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On Jan. 23, 2023, the New York State Department of Financial Services (“NYDFS”) issued guidance to entities licensed under 23 NYCRR Part 200 (“BitLicensees”) and entities chartered as New York limited purpose trust companies (together with BitLicensees, “Virtual Currency Entities” or “VCEs”), on custody and disclosure practices to protect customers in the event of an insolvency or similar proceeding (“Guidance”).[1] The Guidance applies to VCEs that act as custodians (“VCE Custodians”) and discusses the standards the NYDFS expects VCE Custodians to adhere to with respect to asset custody.[2] The Guidance focuses on four areas of customer protection, each of which is further discussed below: (i) segregation of and separate accounting for customer virtual currency; (ii) VCE Custodian’s limited interest in and use of customer virtual currency; (iii) sub-custody arrangements; and (iv) customer disclosure.

Segregation of and Separate Accounting for Customer Virtual Currency 

NYDFS expects VCE Custodians to separately account for and segregate customer virtual currency from their own assets, including from assets of their affiliates, both on-chain and on the VCE Custodian’s internal ledger accounts. Customer virtual currency must not be commingled with the VCE Custodian’s own virtual currency. Such segregation and accounting should also be fully disclosed to the customer as further discussed below.

Specifically, customer virtual currency[3] should be maintained in either (i) separate on-chain wallets and internal ledger accounts for each customer under that customer’s name; or (ii) in one or more omnibus on-chain wallets and internal ledger accounts that contain only virtual currency of customers held under the VCE Custodian’s name as agent or trustee for the benefit of its customers. If customer virtual currency is held in one or more omnibus accounts, the VCE Custodian must maintain appropriate records and a clear internal audit trail to identify customer virtual currency. VCE Custodians should have clearly documented policies and procedures to evidence that these safeguards are in place. VCE Custodians should also be prepared to reconcile their books and records and on-chain activity upon the NYDFS’ request.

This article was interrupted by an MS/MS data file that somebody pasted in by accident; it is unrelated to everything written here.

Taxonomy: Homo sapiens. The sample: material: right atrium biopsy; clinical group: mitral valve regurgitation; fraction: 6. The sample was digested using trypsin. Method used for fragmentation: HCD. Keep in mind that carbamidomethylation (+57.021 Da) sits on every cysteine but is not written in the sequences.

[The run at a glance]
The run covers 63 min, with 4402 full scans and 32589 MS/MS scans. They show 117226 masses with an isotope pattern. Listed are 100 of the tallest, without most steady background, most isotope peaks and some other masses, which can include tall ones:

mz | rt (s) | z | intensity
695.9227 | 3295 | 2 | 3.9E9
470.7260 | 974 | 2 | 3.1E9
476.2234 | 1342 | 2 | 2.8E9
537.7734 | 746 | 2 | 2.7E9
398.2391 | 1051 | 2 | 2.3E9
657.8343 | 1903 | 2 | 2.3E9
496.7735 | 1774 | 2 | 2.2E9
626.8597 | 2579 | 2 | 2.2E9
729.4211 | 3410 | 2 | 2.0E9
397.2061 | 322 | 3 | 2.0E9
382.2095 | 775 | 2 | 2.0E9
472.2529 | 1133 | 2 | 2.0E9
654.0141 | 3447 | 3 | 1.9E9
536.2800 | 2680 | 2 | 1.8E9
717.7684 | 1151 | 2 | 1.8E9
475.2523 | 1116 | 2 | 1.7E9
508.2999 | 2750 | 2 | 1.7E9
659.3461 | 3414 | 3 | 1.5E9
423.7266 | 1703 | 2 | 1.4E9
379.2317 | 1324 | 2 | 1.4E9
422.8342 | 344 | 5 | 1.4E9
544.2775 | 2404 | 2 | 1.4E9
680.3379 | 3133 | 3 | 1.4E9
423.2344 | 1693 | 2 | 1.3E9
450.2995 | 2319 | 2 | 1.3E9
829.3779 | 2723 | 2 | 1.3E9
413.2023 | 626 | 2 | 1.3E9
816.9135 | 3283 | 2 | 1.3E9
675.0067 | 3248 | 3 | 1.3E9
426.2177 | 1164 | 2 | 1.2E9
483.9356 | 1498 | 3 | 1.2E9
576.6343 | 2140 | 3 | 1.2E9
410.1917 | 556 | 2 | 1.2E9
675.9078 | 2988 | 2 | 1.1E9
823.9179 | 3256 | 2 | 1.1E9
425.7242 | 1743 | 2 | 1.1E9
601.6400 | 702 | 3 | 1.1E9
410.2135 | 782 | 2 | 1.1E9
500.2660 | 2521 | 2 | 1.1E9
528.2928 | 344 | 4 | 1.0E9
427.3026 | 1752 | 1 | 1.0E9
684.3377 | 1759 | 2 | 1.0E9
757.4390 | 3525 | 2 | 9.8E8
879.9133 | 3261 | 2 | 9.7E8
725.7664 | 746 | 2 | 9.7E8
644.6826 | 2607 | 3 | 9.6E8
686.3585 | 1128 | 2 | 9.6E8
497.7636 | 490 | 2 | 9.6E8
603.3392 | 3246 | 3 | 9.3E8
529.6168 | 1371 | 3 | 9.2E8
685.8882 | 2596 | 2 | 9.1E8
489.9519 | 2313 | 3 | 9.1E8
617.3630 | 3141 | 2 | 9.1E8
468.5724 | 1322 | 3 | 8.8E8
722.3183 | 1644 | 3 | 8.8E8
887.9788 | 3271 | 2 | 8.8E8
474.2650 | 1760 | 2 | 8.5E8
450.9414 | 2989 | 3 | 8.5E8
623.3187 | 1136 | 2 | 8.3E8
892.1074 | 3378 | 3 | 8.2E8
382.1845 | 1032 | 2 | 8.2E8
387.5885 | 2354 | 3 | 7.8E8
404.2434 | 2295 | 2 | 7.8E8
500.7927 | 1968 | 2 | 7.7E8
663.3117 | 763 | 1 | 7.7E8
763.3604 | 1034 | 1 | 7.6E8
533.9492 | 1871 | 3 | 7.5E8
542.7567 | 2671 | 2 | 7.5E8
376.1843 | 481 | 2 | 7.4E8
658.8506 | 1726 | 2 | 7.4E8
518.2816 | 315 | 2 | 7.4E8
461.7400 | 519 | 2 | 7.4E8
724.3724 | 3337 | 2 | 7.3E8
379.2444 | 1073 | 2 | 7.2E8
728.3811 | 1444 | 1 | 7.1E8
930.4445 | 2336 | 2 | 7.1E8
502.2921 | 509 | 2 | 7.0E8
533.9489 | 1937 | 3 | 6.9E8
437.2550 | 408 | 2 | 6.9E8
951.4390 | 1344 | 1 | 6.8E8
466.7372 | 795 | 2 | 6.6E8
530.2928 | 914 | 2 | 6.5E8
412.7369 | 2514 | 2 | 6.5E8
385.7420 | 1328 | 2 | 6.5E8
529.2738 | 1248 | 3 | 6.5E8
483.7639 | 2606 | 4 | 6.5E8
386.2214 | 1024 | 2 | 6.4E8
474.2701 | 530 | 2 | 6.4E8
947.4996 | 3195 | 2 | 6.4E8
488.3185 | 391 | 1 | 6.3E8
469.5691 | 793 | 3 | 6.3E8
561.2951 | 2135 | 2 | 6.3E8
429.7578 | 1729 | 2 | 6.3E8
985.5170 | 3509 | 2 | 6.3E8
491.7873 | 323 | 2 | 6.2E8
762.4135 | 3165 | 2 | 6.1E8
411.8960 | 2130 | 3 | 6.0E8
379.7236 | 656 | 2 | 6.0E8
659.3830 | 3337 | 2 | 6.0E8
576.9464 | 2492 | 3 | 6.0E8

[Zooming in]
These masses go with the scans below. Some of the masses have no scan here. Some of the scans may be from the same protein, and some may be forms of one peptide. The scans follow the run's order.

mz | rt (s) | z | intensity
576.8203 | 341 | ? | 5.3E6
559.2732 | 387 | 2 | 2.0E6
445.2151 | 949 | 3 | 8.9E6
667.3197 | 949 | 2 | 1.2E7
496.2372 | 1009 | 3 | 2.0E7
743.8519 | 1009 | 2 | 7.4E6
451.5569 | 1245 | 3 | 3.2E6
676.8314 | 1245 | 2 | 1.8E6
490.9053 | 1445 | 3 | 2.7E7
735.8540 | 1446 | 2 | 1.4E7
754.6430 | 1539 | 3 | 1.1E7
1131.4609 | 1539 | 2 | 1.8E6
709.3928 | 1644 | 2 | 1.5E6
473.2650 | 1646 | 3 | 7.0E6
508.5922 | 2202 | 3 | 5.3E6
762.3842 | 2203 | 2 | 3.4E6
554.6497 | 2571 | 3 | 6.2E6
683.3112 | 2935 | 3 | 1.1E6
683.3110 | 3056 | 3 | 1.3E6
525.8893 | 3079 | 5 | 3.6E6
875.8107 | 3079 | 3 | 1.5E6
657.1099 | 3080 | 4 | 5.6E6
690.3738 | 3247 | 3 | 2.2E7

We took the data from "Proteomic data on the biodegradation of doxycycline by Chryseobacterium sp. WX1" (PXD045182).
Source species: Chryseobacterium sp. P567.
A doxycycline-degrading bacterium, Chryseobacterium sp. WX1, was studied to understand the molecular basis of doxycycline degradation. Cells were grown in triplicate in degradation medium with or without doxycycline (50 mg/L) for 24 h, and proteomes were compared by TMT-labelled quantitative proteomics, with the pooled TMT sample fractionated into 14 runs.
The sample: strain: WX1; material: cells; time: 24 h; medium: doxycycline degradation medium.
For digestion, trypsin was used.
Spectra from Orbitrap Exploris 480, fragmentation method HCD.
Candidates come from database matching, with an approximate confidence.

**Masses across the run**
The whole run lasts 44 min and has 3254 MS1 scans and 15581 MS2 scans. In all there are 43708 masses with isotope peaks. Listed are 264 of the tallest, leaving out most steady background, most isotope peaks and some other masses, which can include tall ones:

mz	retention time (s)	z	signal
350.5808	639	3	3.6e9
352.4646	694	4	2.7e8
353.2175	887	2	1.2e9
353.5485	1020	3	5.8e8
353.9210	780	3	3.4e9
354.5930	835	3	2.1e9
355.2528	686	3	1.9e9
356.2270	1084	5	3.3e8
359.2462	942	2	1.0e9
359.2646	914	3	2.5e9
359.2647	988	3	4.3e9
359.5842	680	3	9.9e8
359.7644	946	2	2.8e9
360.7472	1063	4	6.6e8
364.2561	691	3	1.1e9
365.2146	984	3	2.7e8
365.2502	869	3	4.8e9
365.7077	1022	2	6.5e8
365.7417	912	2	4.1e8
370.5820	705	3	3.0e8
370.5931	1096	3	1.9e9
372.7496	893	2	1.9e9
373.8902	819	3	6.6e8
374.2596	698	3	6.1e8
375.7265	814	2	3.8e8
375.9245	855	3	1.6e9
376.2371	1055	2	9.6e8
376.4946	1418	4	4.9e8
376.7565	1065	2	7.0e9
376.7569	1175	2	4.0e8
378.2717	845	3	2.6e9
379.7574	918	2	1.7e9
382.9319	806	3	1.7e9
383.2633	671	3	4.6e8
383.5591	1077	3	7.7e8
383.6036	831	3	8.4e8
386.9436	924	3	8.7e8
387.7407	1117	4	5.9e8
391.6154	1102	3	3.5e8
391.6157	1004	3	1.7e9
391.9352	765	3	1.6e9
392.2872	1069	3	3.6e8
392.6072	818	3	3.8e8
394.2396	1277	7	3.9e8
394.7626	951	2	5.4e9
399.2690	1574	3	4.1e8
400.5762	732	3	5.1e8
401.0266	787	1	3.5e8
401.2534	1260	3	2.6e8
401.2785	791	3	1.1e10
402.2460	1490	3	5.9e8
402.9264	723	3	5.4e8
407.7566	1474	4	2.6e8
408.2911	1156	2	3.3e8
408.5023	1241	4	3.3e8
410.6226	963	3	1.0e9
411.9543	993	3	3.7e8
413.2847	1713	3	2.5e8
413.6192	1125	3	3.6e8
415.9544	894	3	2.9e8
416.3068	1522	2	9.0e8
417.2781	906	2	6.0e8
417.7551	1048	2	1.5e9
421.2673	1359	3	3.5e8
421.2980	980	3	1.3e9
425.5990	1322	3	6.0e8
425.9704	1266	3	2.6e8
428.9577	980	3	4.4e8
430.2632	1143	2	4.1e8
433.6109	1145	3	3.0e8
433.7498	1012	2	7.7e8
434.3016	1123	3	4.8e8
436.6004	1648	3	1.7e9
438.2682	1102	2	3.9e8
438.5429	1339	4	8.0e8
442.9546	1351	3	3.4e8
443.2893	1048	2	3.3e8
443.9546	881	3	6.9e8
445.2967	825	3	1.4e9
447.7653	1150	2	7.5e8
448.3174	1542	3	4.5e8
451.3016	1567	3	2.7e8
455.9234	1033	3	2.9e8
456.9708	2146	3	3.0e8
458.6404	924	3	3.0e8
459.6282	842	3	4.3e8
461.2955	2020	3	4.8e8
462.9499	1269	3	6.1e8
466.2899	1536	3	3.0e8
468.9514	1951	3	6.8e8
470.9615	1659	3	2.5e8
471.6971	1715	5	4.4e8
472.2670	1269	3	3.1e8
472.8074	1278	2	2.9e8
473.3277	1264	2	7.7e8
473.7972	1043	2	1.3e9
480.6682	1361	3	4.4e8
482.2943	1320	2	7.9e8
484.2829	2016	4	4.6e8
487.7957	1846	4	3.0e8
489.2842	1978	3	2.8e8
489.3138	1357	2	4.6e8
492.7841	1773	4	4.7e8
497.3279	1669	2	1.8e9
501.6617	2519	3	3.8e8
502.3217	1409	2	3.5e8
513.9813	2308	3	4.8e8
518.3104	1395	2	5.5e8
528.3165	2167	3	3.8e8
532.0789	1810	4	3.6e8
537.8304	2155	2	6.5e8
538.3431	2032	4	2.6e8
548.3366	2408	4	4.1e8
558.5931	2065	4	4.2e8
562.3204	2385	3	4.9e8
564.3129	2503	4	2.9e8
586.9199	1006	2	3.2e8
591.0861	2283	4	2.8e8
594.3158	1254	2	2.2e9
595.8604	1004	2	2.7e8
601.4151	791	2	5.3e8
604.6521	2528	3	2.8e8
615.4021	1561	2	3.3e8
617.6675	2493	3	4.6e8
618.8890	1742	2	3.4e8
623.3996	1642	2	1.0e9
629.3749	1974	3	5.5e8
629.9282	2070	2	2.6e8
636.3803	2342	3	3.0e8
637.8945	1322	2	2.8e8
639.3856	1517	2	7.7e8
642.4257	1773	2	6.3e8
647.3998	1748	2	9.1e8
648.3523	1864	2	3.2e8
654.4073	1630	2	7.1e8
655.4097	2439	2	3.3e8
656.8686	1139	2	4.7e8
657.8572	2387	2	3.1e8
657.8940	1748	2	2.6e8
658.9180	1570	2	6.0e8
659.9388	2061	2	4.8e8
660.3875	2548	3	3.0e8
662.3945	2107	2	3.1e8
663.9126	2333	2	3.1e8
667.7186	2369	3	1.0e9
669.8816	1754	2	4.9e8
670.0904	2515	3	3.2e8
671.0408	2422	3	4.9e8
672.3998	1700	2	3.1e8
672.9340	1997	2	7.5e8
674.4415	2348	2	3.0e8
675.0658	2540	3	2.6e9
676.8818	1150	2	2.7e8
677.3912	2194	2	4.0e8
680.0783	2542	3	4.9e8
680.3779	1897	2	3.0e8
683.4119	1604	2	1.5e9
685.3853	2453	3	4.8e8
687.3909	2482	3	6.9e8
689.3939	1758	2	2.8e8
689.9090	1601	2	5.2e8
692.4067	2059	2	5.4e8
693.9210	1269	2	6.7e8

VCE Custodian’s Limited Interest in and Use of Customer Virtual Currency

When customers transfer virtual currency to a VCE Custodian for custody services, the NYDFS expects that the VCE Custodian will only take possession for the limited purpose of carrying out custody and safekeeping services. Particularly, the VCE Custodian should not establish a debtor-creditor relationship with the customer and use customer virtual currency for its own use, including using customer virtual currency to secure or guarantee an obligation of, or extend credit to, the VCE Custodian or any other person. VCE Custodians are also expected to act upon the instructions of their customers (or authorized representatives) and not acquire general discretion over custodied assets beyond those terms clearly expressed in the VCE Custodian’s agreement with its customer.

Sub-Custody Arrangements

To the extent the VCE Custodian engages a sub-custodian for the custody of its customers’ virtual currency, it may do so only after appropriate due diligence and obtaining prior approval from the NYDFS.[4] As part of the request for approval, the NYDFS expects the VCE Custodian to provide (i) the risk assessment performed by the VCE Custodian with respect to the new relationship; (ii) the proposed agreement(s) between the parties; and (iii) the VCE Custodian’s updated policies and procedures reflecting processes and controls to be implemented for the proposed arrangement.

Customer Disclosure